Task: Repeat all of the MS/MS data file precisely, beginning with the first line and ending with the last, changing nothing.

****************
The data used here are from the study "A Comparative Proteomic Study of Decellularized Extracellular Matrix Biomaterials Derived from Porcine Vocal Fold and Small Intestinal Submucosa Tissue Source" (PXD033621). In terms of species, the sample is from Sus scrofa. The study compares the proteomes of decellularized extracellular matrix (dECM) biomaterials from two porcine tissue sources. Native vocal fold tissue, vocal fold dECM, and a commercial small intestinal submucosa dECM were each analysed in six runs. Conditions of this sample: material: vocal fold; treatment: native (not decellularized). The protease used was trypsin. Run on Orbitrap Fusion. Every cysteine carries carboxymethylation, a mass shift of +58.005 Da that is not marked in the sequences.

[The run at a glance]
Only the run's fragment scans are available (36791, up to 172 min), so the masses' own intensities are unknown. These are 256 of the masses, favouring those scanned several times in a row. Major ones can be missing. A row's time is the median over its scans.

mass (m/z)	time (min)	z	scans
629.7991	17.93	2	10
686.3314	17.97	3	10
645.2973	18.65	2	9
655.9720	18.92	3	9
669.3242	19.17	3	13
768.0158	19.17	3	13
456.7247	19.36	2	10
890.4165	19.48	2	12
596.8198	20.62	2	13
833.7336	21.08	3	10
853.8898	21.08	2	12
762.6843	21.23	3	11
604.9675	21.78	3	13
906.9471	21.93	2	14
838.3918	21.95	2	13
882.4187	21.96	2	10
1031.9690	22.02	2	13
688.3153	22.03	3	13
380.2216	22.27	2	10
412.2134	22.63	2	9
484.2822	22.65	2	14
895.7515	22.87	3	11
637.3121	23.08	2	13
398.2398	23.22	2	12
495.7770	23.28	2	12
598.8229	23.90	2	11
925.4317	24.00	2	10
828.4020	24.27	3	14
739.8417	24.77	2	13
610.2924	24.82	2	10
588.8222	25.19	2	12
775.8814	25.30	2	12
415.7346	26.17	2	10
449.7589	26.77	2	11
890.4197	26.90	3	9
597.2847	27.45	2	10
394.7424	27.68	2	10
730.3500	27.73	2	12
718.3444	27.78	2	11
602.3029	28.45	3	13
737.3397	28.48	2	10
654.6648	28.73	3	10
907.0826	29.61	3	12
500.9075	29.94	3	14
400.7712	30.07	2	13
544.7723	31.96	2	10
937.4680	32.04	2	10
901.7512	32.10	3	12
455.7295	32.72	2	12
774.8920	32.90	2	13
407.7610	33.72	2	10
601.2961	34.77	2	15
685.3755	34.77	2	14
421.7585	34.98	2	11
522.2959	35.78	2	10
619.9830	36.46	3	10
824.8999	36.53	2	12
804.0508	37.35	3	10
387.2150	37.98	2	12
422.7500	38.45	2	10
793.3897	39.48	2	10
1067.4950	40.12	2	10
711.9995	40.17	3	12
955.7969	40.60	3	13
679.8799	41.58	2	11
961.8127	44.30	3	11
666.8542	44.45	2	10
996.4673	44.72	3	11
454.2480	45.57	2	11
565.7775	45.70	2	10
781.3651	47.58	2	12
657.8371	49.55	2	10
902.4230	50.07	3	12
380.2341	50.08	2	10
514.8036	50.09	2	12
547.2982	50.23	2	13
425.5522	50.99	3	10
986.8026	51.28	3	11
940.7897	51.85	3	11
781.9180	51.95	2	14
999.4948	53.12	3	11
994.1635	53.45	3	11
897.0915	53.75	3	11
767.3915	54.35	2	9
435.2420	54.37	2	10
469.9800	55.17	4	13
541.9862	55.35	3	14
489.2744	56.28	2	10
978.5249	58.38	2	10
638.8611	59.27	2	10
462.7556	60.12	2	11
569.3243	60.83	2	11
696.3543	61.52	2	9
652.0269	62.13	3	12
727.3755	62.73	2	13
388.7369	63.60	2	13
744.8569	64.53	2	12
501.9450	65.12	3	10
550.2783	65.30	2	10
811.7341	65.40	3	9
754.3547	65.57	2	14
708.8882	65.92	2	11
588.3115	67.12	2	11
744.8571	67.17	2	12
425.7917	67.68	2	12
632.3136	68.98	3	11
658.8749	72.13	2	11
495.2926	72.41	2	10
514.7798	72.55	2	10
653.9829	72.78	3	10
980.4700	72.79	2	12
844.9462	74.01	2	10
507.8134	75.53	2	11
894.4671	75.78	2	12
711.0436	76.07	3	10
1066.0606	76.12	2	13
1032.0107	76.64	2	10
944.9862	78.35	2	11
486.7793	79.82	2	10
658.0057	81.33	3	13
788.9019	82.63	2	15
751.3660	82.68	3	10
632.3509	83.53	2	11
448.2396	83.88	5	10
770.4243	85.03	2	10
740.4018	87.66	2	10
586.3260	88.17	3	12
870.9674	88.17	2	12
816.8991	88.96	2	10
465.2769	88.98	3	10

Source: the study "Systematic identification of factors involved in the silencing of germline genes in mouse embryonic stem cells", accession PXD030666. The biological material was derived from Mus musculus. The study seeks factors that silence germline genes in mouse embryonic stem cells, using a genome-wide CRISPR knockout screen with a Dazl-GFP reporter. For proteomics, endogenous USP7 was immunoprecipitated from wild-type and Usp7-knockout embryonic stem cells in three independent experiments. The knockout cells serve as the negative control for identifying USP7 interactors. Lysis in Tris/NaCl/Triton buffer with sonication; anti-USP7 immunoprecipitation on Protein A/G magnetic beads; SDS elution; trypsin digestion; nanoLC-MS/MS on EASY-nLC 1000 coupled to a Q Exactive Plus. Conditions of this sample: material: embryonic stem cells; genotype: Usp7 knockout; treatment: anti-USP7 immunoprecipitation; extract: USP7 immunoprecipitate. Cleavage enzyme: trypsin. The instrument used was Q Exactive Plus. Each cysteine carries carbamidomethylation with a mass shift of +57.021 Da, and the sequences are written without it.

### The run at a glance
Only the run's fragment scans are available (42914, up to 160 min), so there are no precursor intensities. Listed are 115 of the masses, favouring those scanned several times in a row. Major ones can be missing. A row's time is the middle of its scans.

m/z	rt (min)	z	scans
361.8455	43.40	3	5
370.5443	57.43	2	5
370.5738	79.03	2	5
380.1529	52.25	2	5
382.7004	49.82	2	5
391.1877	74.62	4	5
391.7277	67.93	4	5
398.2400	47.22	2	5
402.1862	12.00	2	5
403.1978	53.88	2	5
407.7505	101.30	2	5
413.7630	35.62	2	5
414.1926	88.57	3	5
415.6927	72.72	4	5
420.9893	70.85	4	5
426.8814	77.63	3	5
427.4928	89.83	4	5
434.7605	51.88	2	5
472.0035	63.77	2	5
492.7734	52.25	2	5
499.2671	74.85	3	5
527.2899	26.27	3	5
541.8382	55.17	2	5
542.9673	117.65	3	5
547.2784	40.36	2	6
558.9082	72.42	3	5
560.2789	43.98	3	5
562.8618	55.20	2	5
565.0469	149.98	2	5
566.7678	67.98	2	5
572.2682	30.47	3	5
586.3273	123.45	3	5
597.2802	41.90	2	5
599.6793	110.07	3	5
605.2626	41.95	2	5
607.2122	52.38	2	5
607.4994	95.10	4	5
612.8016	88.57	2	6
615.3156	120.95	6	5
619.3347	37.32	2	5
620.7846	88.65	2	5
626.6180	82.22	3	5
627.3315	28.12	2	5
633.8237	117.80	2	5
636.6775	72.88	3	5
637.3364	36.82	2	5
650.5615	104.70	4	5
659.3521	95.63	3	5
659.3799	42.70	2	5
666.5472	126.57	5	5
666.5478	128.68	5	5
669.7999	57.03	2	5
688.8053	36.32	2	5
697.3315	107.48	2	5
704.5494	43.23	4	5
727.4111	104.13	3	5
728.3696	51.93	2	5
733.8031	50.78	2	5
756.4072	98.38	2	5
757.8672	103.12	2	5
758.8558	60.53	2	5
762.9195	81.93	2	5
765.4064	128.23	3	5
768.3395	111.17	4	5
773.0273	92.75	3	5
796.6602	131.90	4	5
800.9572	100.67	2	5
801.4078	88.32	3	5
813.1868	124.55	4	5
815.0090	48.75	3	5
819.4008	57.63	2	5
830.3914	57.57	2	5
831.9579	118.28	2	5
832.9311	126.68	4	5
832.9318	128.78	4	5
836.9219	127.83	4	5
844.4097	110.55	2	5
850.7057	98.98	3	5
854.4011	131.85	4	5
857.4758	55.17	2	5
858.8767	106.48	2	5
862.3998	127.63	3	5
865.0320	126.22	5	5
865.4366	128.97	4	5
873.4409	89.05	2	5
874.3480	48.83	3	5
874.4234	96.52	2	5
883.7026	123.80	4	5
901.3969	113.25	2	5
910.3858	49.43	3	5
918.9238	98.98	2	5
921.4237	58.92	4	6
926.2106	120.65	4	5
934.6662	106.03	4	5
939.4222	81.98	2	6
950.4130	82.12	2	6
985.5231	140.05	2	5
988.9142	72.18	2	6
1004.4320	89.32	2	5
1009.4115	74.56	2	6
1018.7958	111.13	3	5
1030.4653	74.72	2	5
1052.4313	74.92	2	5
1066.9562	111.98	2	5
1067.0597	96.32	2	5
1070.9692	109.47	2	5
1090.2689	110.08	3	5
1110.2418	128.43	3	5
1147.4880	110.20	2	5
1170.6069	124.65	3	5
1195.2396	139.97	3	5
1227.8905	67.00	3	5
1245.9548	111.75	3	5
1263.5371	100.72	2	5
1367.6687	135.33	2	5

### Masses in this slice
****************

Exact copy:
The data used here are from the study "A Comparative Proteomic Study of Decellularized Extracellular Matrix Biomaterials Derived from Porcine Vocal Fold and Small Intestinal Submucosa Tissue Source" (PXD033621). In terms of species, the sample is from Sus scrofa. The study compares the proteomes of decellularized extracellular matrix (dECM) biomaterials from two porcine tissue sources. Native vocal fold tissue, vocal fold dECM, and a commercial small intestinal submucosa dECM were each analysed in six runs. Conditions of this sample: material: vocal fold; treatment: native (not decellularized). The protease used was trypsin. Run on Orbitrap Fusion. Every cysteine carries carboxymethylation, a mass shift of +58.005 Da that is not marked in the sequences.

[The run at a glance]
Only the run's fragment scans are available (36791, up to 172 min), so the masses' own intensities are unknown. These are 256 of the masses, favouring those scanned several times in a row. Major ones can be missing. A row's time is the median over its scans.

mass (m/z)	time (min)	z	scans
629.7991	17.93	2	10
686.3314	17.97	3	10
645.2973	18.65	2	9
655.9720	18.92	3	9
669.3242	19.17	3	13
768.0158	19.17	3	13
456.7247	19.36	2	10
890.4165	19.48	2	12
596.8198	20.62	2	13
833.7336	21.08	3	10
853.8898	21.08	2	12
762.6843	21.23	3	11
604.9675	21.78	3	13
906.9471	21.93	2	14
838.3918	21.95	2	13
882.4187	21.96	2	10
1031.9690	22.02	2	13
688.3153	22.03	3	13
380.2216	22.27	2	10
412.2134	22.63	2	9
484.2822	22.65	2	14
895.7515	22.87	3	11
637.3121	23.08	2	13
398.2398	23.22	2	12
495.7770	23.28	2	12
598.8229	23.90	2	11
925.4317	24.00	2	10
828.4020	24.27	3	14
739.8417	24.77	2	13
610.2924	24.82	2	10
588.8222	25.19	2	12
775.8814	25.30	2	12
415.7346	26.17	2	10
449.7589	26.77	2	11
890.4197	26.90	3	9
597.2847	27.45	2	10
394.7424	27.68	2	10
730.3500	27.73	2	12
718.3444	27.78	2	11
602.3029	28.45	3	13
737.3397	28.48	2	10
654.6648	28.73	3	10
907.0826	29.61	3	12
500.9075	29.94	3	14
400.7712	30.07	2	13
544.7723	31.96	2	10
937.4680	32.04	2	10
901.7512	32.10	3	12
455.7295	32.72	2	12
774.8920	32.90	2	13
407.7610	33.72	2	10
601.2961	34.77	2	15
685.3755	34.77	2	14
421.7585	34.98	2	11
522.2959	35.78	2	10
619.9830	36.46	3	10
824.8999	36.53	2	12
804.0508	37.35	3	10
387.2150	37.98	2	12
422.7500	38.45	2	10
793.3897	39.48	2	10
1067.4950	40.12	2	10
711.9995	40.17	3	12
955.7969	40.60	3	13
679.8799	41.58	2	11
961.8127	44.30	3	11
666.8542	44.45	2	10
996.4673	44.72	3	11
454.2480	45.57	2	11
565.7775	45.70	2	10
781.3651	47.58	2	12
657.8371	49.55	2	10
902.4230	50.07	3	12
380.2341	50.08	2	10
514.8036	50.09	2	12
547.2982	50.23	2	13
425.5522	50.99	3	10
986.8026	51.28	3	11
940.7897	51.85	3	11
781.9180	51.95	2	14
999.4948	53.12	3	11
994.1635	53.45	3	11
897.0915	53.75	3	11
767.3915	54.35	2	9
435.2420	54.37	2	10
469.9800	55.17	4	13
541.9862	55.35	3	14
489.2744	56.28	2	10
978.5249	58.38	2	10
638.8611	59.27	2	10
462.7556	60.12	2	11
569.3243	60.83	2	11
696.3543	61.52	2	9
652.0269	62.13	3	12
727.3755	62.73	2	13
388.7369	63.60	2	13
744.8569	64.53	2	12
501.9450	65.12	3	10
550.2783	65.30	2	10
811.7341	65.40	3	9
754.3547	65.57	2	14
708.8882	65.92	2	11
588.3115	67.12	2	11
744.8571	67.17	2	12
425.7917	67.68	2	12
632.3136	68.98	3	11
658.8749	72.13	2	11
495.2926	72.41	2	10
514.7798	72.55	2	10
653.9829	72.78	3	10
980.4700	72.79	2	12
844.9462	74.01	2	10
507.8134	75.53	2	11
894.4671	75.78	2	12
711.0436	76.07	3	10
1066.0606	76.12	2	13
1032.0107	76.64	2	10
944.9862	78.35	2	11
486.7793	79.82	2	10
658.0057	81.33	3	13
788.9019	82.63	2	15
751.3660	82.68	3	10
632.3509	83.53	2	11
448.2396	83.88	5	10
770.4243	85.03	2	10
740.4018	87.66	2	10
586.3260	88.17	3	12
870.9674	88.17	2	12
816.8991	88.96	2	10
465.2769	88.98	3	10

Source: the study "Systematic identification of factors involved in the silencing of germline genes in mouse embryonic stem cells", accession PXD030666. The biological material was derived from Mus musculus. The study seeks factors that silence germline genes in mouse embryonic stem cells, using a genome-wide CRISPR knockout screen with a Dazl-GFP reporter. For proteomics, endogenous USP7 was immunoprecipitated from wild-type and Usp7-knockout embryonic stem cells in three independent experiments. The knockout cells serve as the negative control for identifying USP7 interactors. Lysis in Tris/NaCl/Triton buffer with sonication; anti-USP7 immunoprecipitation on Protein A/G magnetic beads; SDS elution; trypsin digestion; nanoLC-MS/MS on EASY-nLC 1000 coupled to a Q Exactive Plus. Conditions of this sample: material: embryonic stem cells; genotype: Usp7 knockout; treatment: anti-USP7 immunoprecipitation; extract: USP7 immunoprecipitate. Cleavage enzyme: trypsin. The instrument used was Q Exactive Plus. Each cysteine carries carbamidomethylation with a mass shift of +57.021 Da, and the sequences are written without it.

### The run at a glance
Only the run's fragment scans are available (42914, up to 160 min), so there are no precursor intensities. Listed are 115 of the masses, favouring those scanned several times in a row. Major ones can be missing. A row's time is the middle of its scans.

m/z	rt (min)	z	scans
361.8455	43.40	3	5
370.5443	57.43	2	5
370.5738	79.03	2	5
380.1529	52.25	2	5
382.7004	49.82	2	5
391.1877	74.62	4	5
391.7277	67.93	4	5
398.2400	47.22	2	5
402.1862	12.00	2	5
403.1978	53.88	2	5
407.7505	101.30	2	5
413.7630	35.62	2	5
414.1926	88.57	3	5
415.6927	72.72	4	5
420.9893	70.85	4	5
426.8814	77.63	3	5
427.4928	89.83	4	5
434.7605	51.88	2	5
472.0035	63.77	2	5
492.7734	52.25	2	5
499.2671	74.85	3	5
527.2899	26.27	3	5
541.8382	55.17	2	5
542.9673	117.65	3	5
547.2784	40.36	2	6
558.9082	72.42	3	5
560.2789	43.98	3	5
562.8618	55.20	2	5
565.0469	149.98	2	5
566.7678	67.98	2	5
572.2682	30.47	3	5
586.3273	123.45	3	5
597.2802	41.90	2	5
599.6793	110.07	3	5
605.2626	41.95	2	5
607.2122	52.38	2	5
607.4994	95.10	4	5
612.8016	88.57	2	6
615.3156	120.95	6	5
619.3347	37.32	2	5
620.7846	88.65	2	5
626.6180	82.22	3	5
627.3315	28.12	2	5
633.8237	117.80	2	5
636.6775	72.88	3	5
637.3364	36.82	2	5
650.5615	104.70	4	5
659.3521	95.63	3	5
659.3799	42.70	2	5
666.5472	126.57	5	5
666.5478	128.68	5	5
669.7999	57.03	2	5
688.8053	36.32	2	5
697.3315	107.48	2	5
704.5494	43.23	4	5
727.4111	104.13	3	5
728.3696	51.93	2	5
733.8031	50.78	2	5
756.4072	98.38	2	5
757.8672	103.12	2	5
758.8558	60.53	2	5
762.9195	81.93	2	5
765.4064	128.23	3	5
768.3395	111.17	4	5
773.0273	92.75	3	5
796.6602	131.90	4	5
800.9572	100.67	2	5
801.4078	88.32	3	5
813.1868	124.55	4	5
815.0090	48.75	3	5
819.4008	57.63	2	5
830.3914	57.57	2	5
831.9579	118.28	2	5
832.9311	126.68	4	5
832.9318	128.78	4	5
836.9219	127.83	4	5
844.4097	110.55	2	5
850.7057	98.98	3	5
854.4011	131.85	4	5
857.4758	55.17	2	5
858.8767	106.48	2	5
862.3998	127.63	3	5
865.0320	126.22	5	5
865.4366	128.97	4	5
873.4409	89.05	2	5
874.3480	48.83	3	5
874.4234	96.52	2	5
883.7026	123.80	4	5
901.3969	113.25	2	5
910.3858	49.43	3	5
918.9238	98.98	2	5
921.4237	58.92	4	6
926.2106	120.65	4	5
934.6662	106.03	4	5
939.4222	81.98	2	6
950.4130	82.12	2	6
985.5231	140.05	2	5
988.9142	72.18	2	6
1004.4320	89.32	2	5
1009.4115	74.56	2	6
1018.7958	111.13	3	5
1030.4653	74.72	2	5
1052.4313	74.92	2	5
1066.9562	111.98	2	5
1067.0597	96.32	2	5
1070.9692	109.47	2	5
1090.2689	110.08	3	5
1110.2418	128.43	3	5
1147.4880	110.20	2	5
1170.6069	124.65	3	5
1195.2396	139.97	3	5
1227.8905	67.00	3	5
1245.9548	111.75	3	5
1263.5371	100.72	2	5
1367.6687	135.33	2	5

### Masses in this slice